LONDON, Dec 4 (Reuters) - Britain has agreed to provide a loan guarantee to Japan’s Hitachi to help it finance a new multi-billion pound nuclear plant in Wales.
The finance ministry on Wednesday said it would offer the guarantee to help Hitachi finance its planned 2,600 megawatt Wylfa nuclear power station in north Wales.
Britain has an ambitious target to replace its ageing nuclear fleet by the middle of the next decade, and Hitachi is one of a handful of firms ready to take on high upfront costs to build new reactors.
The agreement, which is subject to due diligence and ministerial approval, follows a guarantee offer earlier this year to France’s EDF for its 16 billion pound ($26.3 billion) Hinkley Point nuclear project in southern England.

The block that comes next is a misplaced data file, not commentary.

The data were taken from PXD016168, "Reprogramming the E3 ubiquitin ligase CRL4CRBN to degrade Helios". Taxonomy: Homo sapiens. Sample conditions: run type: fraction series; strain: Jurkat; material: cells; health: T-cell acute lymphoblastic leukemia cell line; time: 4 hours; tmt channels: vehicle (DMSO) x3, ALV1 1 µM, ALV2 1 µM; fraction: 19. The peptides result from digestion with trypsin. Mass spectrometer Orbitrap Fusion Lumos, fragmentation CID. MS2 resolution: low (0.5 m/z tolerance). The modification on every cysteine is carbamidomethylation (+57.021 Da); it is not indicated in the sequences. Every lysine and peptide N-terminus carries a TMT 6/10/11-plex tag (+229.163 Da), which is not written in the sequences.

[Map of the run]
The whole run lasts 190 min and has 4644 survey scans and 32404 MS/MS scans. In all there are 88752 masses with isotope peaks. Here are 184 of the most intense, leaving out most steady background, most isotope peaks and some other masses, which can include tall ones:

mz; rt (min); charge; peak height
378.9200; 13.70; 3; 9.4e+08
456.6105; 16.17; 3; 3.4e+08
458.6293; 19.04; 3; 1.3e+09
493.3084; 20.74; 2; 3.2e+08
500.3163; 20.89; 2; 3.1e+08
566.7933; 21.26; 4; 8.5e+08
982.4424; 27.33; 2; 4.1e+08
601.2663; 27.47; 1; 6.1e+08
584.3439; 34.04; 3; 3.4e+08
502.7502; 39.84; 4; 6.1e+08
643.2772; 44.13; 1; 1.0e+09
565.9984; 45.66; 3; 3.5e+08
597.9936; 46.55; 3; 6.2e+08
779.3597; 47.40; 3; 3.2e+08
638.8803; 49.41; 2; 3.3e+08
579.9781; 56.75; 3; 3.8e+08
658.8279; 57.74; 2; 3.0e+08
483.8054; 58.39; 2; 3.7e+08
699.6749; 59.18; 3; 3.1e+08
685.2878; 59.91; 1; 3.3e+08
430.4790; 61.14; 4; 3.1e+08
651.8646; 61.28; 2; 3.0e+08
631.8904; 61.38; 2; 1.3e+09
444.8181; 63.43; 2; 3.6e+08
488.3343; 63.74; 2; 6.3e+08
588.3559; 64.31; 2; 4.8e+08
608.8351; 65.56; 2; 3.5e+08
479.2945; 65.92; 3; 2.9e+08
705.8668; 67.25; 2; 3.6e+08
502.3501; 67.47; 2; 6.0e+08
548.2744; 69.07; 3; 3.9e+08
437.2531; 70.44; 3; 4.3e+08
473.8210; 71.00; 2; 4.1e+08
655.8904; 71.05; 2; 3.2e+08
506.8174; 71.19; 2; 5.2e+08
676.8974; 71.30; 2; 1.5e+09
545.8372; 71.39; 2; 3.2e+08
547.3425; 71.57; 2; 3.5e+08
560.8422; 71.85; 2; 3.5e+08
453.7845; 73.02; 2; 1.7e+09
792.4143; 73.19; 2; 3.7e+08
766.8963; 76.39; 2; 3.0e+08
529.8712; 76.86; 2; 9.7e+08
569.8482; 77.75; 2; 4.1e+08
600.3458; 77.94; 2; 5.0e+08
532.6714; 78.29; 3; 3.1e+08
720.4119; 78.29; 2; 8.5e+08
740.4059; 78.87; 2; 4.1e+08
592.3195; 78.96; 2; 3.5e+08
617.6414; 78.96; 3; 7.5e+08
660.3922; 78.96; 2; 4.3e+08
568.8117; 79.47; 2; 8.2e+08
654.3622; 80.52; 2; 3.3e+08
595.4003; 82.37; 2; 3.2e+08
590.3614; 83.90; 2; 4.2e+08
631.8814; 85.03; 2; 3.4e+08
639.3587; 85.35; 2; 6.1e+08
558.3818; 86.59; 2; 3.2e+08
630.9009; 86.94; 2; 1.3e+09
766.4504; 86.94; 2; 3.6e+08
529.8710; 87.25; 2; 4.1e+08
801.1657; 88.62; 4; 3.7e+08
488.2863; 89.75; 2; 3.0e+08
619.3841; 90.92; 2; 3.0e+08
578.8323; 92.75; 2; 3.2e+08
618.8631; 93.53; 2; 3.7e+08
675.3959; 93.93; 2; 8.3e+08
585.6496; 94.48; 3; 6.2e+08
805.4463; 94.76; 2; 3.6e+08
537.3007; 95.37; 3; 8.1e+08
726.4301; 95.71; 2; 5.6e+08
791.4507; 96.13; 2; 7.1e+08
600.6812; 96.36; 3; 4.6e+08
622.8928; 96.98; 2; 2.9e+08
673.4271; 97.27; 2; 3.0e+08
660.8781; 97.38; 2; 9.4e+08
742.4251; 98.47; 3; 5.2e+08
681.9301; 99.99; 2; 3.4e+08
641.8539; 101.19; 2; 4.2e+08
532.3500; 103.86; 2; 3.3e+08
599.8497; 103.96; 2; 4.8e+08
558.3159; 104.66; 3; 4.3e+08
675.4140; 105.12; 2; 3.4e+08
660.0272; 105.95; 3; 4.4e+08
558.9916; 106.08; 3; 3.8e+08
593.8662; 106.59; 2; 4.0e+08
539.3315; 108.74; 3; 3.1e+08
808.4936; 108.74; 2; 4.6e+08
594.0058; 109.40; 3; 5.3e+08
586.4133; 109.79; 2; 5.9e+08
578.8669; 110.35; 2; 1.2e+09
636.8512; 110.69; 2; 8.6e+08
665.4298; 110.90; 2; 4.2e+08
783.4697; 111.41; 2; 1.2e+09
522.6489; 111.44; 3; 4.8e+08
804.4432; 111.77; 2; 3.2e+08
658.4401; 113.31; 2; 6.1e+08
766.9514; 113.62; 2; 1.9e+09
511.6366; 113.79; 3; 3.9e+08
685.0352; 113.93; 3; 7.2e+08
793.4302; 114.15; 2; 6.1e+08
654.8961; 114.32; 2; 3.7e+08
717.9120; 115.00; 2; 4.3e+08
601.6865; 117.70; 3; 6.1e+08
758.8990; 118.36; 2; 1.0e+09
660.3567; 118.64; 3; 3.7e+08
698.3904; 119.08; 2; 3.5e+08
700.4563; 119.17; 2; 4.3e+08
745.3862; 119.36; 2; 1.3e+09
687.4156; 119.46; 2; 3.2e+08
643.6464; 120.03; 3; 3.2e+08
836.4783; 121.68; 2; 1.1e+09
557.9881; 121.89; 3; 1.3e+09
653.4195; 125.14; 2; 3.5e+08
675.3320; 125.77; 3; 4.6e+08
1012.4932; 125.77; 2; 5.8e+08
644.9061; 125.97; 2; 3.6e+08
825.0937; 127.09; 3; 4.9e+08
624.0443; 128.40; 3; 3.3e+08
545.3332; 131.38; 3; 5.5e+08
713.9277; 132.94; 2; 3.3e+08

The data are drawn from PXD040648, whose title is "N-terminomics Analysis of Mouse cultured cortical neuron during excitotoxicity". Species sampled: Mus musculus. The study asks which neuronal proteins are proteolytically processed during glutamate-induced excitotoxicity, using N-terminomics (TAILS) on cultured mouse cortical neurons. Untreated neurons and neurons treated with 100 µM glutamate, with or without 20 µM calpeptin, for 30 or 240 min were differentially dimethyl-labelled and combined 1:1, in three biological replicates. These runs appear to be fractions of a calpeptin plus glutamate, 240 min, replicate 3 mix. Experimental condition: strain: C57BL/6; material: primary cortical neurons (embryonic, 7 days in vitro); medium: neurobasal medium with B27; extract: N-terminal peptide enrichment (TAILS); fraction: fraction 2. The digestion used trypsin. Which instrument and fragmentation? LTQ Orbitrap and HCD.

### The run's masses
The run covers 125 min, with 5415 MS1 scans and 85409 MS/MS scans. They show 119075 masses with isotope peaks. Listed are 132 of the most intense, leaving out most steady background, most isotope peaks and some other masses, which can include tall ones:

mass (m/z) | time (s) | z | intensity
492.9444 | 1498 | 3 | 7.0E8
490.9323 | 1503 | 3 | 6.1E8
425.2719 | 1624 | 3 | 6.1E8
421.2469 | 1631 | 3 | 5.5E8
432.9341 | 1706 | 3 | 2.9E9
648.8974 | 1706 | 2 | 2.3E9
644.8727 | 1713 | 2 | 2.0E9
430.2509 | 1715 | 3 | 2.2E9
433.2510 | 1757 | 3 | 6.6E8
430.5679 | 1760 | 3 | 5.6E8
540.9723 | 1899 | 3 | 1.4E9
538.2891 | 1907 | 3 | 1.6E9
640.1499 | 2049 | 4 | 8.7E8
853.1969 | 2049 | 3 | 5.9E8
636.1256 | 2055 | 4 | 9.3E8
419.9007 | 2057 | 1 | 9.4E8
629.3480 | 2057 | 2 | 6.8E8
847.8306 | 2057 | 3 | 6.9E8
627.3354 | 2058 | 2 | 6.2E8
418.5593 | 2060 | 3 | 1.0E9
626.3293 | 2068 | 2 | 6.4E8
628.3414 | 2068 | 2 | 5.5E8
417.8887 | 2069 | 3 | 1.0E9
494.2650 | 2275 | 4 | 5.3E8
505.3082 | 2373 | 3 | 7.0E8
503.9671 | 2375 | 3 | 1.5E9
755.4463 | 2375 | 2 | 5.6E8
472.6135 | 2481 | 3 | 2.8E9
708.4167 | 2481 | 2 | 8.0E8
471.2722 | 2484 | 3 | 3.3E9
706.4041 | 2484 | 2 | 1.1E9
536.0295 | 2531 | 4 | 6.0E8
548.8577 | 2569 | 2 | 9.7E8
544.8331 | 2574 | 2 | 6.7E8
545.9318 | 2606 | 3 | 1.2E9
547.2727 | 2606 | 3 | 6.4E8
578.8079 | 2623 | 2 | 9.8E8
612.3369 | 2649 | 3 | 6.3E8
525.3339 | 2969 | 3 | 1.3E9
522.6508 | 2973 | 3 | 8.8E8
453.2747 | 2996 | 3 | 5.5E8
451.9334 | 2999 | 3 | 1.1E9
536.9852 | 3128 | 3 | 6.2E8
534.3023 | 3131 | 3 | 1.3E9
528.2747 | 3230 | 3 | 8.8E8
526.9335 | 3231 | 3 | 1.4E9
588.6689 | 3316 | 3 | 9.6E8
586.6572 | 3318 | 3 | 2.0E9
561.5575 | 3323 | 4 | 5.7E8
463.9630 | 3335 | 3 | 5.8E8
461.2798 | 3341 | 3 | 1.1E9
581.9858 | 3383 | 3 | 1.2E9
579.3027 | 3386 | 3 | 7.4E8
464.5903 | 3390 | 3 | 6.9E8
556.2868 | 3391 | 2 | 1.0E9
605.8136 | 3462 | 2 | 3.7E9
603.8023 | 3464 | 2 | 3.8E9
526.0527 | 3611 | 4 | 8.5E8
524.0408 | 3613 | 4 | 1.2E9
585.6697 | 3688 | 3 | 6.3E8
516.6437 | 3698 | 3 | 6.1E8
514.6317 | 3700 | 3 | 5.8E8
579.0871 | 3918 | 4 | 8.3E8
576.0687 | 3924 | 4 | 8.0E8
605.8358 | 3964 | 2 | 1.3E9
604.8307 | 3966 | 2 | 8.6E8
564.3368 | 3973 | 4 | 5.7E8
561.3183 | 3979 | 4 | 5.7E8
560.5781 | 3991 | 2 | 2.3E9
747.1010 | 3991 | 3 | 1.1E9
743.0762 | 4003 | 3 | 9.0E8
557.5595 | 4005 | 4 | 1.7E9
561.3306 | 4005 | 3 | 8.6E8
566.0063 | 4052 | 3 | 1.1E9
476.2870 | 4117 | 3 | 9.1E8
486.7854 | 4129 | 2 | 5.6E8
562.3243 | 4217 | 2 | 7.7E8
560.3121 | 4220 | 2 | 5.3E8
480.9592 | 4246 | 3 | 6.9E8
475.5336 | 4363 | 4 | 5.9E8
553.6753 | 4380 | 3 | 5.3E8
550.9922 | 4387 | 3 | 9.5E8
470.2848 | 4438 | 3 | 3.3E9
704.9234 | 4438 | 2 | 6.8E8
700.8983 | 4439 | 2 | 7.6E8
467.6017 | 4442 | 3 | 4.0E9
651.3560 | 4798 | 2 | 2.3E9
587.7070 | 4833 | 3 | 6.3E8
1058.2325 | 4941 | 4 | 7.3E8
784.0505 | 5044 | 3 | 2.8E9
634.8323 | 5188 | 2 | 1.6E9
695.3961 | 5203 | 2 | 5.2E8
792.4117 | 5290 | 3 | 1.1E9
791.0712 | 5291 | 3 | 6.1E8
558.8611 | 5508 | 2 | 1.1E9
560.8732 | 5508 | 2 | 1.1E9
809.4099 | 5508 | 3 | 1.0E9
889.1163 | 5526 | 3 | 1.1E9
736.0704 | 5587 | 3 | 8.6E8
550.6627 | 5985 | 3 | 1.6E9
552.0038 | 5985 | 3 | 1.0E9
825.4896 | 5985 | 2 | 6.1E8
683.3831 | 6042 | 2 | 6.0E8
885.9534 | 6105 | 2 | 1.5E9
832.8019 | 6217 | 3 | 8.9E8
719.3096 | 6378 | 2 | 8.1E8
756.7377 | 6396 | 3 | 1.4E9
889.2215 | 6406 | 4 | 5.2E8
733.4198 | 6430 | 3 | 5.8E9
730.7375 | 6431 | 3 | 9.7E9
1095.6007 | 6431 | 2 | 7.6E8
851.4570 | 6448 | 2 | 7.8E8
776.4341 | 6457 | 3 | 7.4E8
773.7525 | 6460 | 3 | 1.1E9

“The agreement today shows that, just as we did with Hinkley Point, this government is prepared to give certainty to investors to help them make the financial decisions that are critical for our nation’s infrastructure,” Britain’s deputy finance minister Danny Alexander told reporters on Wednesday.
Hitachi has said the plant will be based on its Advanced Boiling Water Reactor (ABWR) designs but has not provided estimates for how much it will cost.
Alexander said the project would employ 5,000 staff during construction and create 1,000 permanent jobs.
The government agreed in October on a minimum price, a so-called strike price, with EDF for power generated from Hinkley Point - the first deal by a European government that guarantees future returns for a nuclear plant.
Hitachi’s UK nuclear new build venture Horizon also announced on Wednesday that it had signed engineering and technical design contracts to UK firms AMEC, Atkins and Cavendish Nuclear, without disclosing the contract sums.